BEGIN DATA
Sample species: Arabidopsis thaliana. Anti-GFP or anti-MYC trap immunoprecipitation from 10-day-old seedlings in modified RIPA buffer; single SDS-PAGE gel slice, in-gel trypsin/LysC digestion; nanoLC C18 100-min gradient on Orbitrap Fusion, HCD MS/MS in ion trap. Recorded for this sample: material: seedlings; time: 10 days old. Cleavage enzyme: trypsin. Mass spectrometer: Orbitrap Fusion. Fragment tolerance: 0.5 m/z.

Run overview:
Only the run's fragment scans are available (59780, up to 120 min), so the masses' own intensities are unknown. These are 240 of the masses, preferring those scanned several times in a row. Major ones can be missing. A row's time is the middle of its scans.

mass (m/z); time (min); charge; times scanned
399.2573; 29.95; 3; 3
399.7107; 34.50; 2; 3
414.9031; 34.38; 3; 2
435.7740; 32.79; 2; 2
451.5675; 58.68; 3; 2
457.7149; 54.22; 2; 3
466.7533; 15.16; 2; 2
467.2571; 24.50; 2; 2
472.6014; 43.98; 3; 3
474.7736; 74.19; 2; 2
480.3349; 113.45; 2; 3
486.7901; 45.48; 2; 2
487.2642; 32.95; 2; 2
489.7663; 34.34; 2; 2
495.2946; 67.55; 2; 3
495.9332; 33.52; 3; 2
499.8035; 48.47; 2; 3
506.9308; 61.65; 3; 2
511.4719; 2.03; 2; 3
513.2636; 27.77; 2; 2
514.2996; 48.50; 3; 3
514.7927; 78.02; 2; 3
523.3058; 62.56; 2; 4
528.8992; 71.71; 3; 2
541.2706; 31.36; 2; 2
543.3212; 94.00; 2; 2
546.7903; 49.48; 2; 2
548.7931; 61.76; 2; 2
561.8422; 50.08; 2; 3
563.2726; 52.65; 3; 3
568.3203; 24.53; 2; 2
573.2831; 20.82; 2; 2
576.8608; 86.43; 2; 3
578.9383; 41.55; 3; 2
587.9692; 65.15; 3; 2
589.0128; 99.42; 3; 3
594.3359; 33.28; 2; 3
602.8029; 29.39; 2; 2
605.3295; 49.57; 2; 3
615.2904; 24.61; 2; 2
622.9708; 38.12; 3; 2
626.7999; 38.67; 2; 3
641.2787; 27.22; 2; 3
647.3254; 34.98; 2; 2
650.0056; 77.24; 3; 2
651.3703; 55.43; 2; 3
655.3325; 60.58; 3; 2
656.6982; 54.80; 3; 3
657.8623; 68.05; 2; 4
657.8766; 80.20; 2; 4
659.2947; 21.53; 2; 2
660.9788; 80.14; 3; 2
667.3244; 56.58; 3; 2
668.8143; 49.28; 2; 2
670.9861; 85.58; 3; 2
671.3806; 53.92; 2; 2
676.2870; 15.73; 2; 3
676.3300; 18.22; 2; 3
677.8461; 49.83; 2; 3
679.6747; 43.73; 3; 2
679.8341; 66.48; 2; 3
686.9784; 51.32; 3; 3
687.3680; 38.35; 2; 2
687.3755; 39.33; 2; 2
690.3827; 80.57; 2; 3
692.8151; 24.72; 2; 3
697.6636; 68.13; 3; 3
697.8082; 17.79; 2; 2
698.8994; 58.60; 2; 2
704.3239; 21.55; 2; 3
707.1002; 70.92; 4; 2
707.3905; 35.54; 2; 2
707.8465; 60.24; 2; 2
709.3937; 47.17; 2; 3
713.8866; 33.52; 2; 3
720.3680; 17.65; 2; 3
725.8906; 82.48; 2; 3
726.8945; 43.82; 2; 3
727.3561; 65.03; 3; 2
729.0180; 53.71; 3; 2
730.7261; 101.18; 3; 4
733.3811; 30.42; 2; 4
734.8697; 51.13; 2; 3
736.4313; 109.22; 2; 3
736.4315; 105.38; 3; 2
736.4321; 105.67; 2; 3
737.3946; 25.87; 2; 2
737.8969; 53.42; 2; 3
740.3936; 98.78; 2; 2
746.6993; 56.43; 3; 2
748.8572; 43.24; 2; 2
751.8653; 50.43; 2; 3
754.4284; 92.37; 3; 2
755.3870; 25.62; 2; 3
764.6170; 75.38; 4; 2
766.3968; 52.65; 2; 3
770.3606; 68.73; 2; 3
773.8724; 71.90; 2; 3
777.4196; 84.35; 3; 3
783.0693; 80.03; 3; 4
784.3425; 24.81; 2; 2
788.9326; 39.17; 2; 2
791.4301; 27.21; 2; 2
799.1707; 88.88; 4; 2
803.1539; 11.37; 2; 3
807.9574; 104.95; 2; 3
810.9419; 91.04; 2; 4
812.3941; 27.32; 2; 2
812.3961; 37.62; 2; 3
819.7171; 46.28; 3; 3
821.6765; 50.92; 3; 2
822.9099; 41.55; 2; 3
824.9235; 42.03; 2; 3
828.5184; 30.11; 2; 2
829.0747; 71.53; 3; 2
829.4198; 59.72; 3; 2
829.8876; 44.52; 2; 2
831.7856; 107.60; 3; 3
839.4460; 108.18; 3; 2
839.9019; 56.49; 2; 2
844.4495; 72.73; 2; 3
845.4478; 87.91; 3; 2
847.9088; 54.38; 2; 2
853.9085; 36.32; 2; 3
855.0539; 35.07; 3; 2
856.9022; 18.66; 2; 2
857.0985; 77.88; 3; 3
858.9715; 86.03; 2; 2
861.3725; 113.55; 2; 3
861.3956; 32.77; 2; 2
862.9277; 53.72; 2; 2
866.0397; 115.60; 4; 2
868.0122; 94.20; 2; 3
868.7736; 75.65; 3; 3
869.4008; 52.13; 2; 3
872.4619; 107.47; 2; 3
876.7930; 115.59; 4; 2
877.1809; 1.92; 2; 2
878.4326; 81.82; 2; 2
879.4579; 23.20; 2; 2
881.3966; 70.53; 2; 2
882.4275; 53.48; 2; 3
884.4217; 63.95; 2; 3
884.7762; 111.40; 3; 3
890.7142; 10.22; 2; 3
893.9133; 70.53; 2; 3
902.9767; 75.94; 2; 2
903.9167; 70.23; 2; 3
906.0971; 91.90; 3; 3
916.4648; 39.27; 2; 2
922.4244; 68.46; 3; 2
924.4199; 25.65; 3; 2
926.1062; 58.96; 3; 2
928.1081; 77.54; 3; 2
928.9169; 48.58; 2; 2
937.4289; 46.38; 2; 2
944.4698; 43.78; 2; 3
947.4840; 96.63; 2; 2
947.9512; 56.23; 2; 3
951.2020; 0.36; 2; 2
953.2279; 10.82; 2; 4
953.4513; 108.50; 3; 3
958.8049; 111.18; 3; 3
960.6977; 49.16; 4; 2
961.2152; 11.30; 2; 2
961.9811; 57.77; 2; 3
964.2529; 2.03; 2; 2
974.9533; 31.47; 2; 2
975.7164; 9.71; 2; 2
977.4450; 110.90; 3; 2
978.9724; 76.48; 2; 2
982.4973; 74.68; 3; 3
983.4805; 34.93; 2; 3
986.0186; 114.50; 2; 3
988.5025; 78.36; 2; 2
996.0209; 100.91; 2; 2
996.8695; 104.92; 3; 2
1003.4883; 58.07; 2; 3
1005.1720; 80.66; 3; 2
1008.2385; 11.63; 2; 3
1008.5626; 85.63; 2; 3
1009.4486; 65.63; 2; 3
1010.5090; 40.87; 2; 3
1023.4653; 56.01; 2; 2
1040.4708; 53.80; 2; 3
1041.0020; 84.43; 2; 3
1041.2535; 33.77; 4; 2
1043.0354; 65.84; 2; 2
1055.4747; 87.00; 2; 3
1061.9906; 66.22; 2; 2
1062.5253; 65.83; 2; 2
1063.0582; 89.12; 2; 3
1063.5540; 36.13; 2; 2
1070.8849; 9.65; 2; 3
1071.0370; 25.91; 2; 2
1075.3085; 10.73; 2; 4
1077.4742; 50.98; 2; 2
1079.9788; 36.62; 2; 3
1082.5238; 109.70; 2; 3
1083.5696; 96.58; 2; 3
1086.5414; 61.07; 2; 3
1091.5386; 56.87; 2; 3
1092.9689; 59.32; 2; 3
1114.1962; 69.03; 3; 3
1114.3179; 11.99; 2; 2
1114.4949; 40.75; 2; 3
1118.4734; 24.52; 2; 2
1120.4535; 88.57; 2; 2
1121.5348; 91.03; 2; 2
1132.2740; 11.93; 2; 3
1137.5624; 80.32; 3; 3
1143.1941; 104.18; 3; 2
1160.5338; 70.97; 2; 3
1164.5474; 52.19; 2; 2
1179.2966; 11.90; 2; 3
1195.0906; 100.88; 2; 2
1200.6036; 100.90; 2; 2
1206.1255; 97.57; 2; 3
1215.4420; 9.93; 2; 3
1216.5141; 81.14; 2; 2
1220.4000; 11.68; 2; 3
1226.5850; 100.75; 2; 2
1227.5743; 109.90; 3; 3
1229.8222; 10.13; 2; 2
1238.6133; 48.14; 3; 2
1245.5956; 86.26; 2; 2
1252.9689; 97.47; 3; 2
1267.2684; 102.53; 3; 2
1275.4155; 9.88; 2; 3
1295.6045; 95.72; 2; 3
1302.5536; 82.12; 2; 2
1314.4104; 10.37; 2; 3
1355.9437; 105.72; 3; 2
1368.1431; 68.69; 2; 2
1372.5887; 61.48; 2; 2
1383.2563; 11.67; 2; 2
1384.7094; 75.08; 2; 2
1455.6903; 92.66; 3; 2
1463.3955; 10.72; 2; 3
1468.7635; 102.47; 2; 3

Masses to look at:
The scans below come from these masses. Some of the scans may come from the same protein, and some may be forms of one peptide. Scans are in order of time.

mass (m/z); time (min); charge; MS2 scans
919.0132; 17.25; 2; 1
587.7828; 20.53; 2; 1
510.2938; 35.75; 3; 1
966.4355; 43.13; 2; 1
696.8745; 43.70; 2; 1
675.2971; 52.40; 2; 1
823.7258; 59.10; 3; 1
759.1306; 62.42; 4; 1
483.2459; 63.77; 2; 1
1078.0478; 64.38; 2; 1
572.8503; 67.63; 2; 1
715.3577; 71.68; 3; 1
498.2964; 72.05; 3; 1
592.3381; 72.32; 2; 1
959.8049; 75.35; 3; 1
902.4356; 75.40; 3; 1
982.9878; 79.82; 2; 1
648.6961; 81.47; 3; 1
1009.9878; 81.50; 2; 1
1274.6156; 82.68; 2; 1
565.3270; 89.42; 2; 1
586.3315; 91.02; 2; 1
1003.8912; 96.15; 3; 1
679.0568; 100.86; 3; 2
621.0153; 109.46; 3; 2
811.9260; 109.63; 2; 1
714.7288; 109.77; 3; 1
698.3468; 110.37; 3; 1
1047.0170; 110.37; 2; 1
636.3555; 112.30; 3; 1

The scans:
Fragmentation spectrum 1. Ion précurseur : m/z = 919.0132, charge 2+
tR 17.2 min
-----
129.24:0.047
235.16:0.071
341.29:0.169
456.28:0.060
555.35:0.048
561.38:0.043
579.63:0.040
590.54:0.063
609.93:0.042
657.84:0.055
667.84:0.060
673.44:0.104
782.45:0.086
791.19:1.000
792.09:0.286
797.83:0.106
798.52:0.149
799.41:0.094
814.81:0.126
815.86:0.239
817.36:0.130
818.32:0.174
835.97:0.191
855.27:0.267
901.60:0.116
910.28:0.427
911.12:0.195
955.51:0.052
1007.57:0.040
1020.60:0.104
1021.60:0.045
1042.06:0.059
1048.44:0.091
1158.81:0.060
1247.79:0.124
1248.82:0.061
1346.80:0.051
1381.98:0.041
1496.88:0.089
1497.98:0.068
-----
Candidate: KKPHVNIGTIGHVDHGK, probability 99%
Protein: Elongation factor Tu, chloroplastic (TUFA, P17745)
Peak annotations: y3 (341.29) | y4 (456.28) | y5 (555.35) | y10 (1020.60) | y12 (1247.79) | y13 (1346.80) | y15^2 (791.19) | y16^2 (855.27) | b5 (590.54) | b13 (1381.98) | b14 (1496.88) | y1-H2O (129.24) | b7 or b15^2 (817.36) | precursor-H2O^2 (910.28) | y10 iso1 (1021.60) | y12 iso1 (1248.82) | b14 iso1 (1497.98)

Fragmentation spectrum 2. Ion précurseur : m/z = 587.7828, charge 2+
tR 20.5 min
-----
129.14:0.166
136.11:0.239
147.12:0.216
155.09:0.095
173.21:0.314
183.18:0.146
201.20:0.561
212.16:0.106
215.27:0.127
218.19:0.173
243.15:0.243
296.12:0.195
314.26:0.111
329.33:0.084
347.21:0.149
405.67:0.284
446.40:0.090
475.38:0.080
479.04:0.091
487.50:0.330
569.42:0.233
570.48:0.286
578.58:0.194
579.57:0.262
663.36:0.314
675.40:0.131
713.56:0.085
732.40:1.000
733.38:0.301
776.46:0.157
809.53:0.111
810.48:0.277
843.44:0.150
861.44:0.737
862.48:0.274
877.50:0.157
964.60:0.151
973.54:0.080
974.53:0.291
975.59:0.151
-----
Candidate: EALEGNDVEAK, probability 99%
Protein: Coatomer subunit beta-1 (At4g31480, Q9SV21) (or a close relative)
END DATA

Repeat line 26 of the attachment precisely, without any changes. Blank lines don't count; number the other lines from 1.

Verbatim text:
514.7927; 78.02; 2; 3